TechSmith Takes Long Road to the Top in Screen Capture and Recording Software

9/30/10

“Why not have a high-tech company in Michigan?”

This is the question Bill Hamilton asks of those incredulous of the possibilities of success of a software company based in Okemos, MI. Hamilton, an Ann Arbor native, started TechSmith in 1988, and the company, best known for its screen-capture software, has weathered the challenges of a startup from the rust belt state.

“We see a lot of positives being here in Michigan,” Hamilton said in an interview last week. “The one problem we have is more of a psychological problem than a real one. And that is when we go to recruit people from outside of Michigan, the press is so bad on Michigan right now, so we get people who have a lot of pause.”

Working in a state known more for blight than innovation hasn’t seemed to hold TechSmith back. Hamilton expects the company will end the year with about $41 million in sales.

TechSmith first introduced its flagship product, Snagit, in 1991. And since then, the technology—which allows users to take a shot of their PC screen, save the snapshot, manipulate it, and share it with others—has taken off. But it hasn’t always been steady success for Hamilton and the company. TechSmith has faced challenges common to many startups. The company developed a variety of products, some commercially successful, some not, before finding a viable business model.

Hamilton and a business partner co-founded TechSmith in February 1988, knowing they wanted to develop and sell software products, but they had to start by focusing most of their time on consulting, instead of developing software. “Mostly what we did was help people get PCs to talk to many computers and mainframes,” he said. “We did that for some time. It was partly to put food on the table, but it was also partly to understand what people were looking for.”

After the founders consulted for a few years on the side, they were able to develop their first product—a gateway for local area networks to connect to databases—and were selling it with some success. But an unfortunate partnership stalled the company’s trajectory, at least temporarily. “I made a bad business decision and got into a business relationship with a company that turned out we didn’t have a level of compatibility that we thought,” Hamilton said.

As part of the “divorce,” as Hamilton calls it, TechSmith gave the other company the technology for local network interfaces and was forced to start from scratch, about seven years after the initial founding of the company. “Our choices at that time were either to go back to consulting or figure out something we could sell,” Hamilton said.

To avoid having to don a tie and head back out into the consulting world, Hamilton’s team started developing a variety of technologies and ultimately came up with a newer version of Snagit. The next step, he says, was to “try and figure out how you use this crazy thing called the Internet to market it.” And according to Hamilton, the advice available in the late 1990s was pretty limited. “Pretty much every book that was out at that time was, to put it politely, BS,” he said. “In some ways that sort of reminds me of today with social media.”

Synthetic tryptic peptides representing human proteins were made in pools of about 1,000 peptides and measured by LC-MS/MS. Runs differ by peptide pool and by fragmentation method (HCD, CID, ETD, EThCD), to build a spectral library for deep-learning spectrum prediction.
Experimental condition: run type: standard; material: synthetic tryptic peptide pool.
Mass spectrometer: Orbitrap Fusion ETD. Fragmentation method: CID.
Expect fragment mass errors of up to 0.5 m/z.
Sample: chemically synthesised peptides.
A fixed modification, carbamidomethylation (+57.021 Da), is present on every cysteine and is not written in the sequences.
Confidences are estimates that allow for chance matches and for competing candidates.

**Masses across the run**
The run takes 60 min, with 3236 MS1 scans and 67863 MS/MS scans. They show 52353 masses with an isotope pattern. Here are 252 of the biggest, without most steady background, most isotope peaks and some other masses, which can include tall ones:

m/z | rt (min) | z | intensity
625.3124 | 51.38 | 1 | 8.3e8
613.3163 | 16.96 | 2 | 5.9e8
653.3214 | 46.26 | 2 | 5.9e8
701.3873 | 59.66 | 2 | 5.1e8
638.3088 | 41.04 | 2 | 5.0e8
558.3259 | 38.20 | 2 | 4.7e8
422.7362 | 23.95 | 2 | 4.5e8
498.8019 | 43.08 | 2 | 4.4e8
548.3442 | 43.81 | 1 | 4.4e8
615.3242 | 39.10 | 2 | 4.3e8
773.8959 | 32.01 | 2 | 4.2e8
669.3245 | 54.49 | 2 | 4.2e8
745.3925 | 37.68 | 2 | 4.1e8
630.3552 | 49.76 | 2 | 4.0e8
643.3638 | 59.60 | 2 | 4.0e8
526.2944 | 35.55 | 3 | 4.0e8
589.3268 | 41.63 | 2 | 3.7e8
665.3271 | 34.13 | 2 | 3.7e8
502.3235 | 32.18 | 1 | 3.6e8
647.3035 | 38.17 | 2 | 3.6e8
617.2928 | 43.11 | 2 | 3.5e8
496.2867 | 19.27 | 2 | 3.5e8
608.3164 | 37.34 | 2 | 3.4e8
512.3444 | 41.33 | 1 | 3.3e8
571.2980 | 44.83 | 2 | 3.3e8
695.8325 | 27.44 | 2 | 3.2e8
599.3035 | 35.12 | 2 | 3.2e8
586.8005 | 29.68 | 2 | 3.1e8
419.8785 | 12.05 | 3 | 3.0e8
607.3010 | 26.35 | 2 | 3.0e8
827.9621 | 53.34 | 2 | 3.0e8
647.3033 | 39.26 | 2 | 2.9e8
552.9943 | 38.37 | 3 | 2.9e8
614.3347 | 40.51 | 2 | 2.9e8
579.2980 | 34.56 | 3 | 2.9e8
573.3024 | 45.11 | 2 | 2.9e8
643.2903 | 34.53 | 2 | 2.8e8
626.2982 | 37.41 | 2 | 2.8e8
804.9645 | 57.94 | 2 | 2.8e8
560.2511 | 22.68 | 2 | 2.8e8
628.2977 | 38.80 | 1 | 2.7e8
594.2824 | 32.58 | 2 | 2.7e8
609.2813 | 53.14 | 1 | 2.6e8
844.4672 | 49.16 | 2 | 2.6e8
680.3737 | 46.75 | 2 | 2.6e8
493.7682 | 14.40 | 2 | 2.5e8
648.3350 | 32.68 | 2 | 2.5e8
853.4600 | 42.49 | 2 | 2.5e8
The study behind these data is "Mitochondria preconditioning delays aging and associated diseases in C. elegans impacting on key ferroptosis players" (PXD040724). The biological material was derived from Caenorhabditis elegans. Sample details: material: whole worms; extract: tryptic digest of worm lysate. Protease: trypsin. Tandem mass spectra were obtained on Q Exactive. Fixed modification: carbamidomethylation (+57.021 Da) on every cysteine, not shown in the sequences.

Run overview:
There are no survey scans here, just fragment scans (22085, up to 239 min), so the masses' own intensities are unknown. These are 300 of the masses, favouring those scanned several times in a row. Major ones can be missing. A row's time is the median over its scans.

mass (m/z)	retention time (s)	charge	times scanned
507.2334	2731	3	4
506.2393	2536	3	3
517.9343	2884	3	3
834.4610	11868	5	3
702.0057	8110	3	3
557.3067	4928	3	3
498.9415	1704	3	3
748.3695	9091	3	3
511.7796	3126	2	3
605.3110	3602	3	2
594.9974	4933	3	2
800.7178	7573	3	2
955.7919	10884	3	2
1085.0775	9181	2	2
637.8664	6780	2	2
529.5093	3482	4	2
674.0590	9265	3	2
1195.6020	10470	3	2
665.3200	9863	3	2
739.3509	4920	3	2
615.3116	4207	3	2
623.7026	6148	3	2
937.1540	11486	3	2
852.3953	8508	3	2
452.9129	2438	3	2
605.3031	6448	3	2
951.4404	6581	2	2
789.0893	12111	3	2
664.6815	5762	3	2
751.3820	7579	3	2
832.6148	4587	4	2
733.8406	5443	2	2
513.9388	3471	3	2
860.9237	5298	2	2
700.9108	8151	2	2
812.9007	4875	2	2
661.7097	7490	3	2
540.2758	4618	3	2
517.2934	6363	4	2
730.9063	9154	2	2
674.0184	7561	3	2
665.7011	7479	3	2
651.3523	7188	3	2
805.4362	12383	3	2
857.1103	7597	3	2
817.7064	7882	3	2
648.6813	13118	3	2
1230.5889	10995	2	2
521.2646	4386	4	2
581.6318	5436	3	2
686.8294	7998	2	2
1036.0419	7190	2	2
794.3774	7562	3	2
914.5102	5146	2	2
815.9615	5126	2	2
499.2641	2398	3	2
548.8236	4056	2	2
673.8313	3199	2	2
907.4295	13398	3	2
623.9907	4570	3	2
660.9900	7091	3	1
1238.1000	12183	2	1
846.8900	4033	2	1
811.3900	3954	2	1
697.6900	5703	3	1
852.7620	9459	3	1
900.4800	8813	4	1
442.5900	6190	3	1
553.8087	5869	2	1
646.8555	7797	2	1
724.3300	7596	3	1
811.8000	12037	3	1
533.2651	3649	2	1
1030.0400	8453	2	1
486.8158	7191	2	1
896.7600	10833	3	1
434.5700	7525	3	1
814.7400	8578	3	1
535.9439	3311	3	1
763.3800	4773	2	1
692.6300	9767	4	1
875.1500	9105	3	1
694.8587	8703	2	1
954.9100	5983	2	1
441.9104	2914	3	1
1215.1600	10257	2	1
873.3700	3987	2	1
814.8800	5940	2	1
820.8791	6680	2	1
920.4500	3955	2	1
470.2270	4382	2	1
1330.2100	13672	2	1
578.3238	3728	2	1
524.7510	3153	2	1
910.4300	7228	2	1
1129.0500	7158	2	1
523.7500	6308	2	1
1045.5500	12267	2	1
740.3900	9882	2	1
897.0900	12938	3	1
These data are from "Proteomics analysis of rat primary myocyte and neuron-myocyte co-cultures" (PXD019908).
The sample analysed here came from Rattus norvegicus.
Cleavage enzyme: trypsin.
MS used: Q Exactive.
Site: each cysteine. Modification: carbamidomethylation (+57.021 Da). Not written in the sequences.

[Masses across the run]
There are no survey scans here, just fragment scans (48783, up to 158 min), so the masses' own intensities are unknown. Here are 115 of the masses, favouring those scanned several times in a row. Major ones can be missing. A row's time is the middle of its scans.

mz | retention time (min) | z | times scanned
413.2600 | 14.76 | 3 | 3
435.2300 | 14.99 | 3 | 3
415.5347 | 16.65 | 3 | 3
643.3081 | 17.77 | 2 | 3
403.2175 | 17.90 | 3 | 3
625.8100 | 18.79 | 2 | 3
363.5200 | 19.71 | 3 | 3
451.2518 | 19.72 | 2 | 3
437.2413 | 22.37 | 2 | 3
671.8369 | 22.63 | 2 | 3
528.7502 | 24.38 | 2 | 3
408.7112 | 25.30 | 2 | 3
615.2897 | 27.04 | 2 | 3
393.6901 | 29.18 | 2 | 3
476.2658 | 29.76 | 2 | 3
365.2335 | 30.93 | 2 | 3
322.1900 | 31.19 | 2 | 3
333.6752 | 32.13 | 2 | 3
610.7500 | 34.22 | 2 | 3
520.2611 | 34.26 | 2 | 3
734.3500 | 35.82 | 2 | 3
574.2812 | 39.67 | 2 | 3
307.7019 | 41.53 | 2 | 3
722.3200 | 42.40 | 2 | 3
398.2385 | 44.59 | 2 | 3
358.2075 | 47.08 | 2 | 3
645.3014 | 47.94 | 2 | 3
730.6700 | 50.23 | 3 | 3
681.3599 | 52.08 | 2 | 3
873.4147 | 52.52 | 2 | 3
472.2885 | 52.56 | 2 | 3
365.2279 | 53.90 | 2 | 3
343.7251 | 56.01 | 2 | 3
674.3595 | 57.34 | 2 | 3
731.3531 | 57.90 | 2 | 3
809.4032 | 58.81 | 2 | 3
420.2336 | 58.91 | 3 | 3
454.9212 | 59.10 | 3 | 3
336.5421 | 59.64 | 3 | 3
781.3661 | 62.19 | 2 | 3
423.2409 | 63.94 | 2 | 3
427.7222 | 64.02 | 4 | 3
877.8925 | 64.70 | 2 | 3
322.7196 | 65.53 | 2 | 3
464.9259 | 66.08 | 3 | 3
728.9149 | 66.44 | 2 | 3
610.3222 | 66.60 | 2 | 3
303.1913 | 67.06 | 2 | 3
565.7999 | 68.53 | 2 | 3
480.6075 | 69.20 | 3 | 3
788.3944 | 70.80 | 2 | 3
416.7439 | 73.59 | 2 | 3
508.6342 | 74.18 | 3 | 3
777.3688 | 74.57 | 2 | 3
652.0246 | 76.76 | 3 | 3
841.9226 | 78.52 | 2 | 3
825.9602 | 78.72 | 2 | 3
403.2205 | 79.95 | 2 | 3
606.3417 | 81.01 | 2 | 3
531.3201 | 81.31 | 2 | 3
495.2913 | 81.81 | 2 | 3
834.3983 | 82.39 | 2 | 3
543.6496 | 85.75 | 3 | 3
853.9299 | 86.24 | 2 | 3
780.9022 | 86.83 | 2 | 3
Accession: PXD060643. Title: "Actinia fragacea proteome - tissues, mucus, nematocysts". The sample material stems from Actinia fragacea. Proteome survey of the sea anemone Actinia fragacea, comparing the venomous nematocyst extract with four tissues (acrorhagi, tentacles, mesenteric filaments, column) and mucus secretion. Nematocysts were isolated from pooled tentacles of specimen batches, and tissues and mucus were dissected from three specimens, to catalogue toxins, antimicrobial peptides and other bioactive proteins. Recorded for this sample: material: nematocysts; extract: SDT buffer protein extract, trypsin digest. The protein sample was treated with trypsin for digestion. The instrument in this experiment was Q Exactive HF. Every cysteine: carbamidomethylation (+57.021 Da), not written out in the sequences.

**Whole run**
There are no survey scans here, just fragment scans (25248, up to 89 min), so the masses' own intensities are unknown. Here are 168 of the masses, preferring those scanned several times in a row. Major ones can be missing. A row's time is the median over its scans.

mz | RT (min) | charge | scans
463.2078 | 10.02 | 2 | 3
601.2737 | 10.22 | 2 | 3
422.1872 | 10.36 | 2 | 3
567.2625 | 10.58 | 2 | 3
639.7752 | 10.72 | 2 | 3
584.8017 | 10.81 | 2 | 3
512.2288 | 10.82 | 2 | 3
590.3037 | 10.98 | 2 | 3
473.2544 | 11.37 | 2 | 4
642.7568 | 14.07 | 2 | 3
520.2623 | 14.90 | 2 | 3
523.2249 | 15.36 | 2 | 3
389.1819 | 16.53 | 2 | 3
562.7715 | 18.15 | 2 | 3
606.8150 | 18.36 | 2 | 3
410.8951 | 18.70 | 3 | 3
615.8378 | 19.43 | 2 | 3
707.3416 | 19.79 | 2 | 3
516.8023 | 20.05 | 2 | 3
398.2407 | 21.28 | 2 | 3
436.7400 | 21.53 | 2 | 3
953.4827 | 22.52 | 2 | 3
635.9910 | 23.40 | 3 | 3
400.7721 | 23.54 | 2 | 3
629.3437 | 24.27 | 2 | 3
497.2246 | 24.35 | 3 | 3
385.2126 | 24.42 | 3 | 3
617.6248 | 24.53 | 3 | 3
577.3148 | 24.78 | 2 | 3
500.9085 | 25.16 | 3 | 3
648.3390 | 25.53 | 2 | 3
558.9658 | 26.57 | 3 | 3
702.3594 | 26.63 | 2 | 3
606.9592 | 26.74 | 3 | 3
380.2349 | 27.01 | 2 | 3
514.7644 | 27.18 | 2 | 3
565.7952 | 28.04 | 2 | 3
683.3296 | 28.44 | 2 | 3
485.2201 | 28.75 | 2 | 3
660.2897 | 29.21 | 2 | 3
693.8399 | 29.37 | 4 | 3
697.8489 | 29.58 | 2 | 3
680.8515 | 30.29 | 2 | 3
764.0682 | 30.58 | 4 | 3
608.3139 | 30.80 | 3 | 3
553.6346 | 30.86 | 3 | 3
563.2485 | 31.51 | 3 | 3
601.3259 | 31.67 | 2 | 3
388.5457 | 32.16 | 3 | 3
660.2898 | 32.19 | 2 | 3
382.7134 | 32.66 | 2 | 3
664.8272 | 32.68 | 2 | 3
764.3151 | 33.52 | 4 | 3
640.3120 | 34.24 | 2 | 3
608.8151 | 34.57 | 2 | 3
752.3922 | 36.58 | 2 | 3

With the threat of wearing a tie still looming, the company put up a website and tried to learn e-commerce, Hamilton says. The experiment paid off. In a period of about 18 months, sales of Snagit increased six-fold. That was 1999. Flash forward about 10 years, and TechSmith’s Snagit is part of a larger suite of technology that Hamilton says he hopes will keep growing. The family of products includes Camtasia Studio, which allows people to record things they view on their computer and turn them into their own videos, and Jing, which Hamilton describes as a “quick and dirty recording tool.”

One of TechSmith’s latest products, Camtasia Relay, allows professors to easily integrate screen shots, videos, and other teaching tools into their lectures. Hamilton says he hopes the company’s technology suite will help consumers “do more effective visual communication.”

“What we’re working on doing over time with our products is creating this whole 360 degree communication and feedback system where it’s not just simply doing lecture capture and distributing those lectures, but giving students the support,” he says.

Camtasia Relay is already used widely at universities across the country, and even at some universities abroad, but Hamilton says the company is still making improvements to the technology by talking to customers and stakeholders. “A lot of what we’re doing now is making sure we have the right people and that we’re having the right conversations with them,” he says.

Despite the initial challenges the company faced, Hamilton said TechSmith is now focusing on its products in terms of the “big picture” of what they will provide. “The bottom line was in 1999 we did about $1.8 million in total sales and had under a dozen employees,” he says. By the end of this year, the company will have about 210 employees and around $41 million in sales. Which sounds like a typical overnight success story in software—and something Michigan could use a lot more of.

Jillian Berman is an intern for Xconomy Detroit. Follow @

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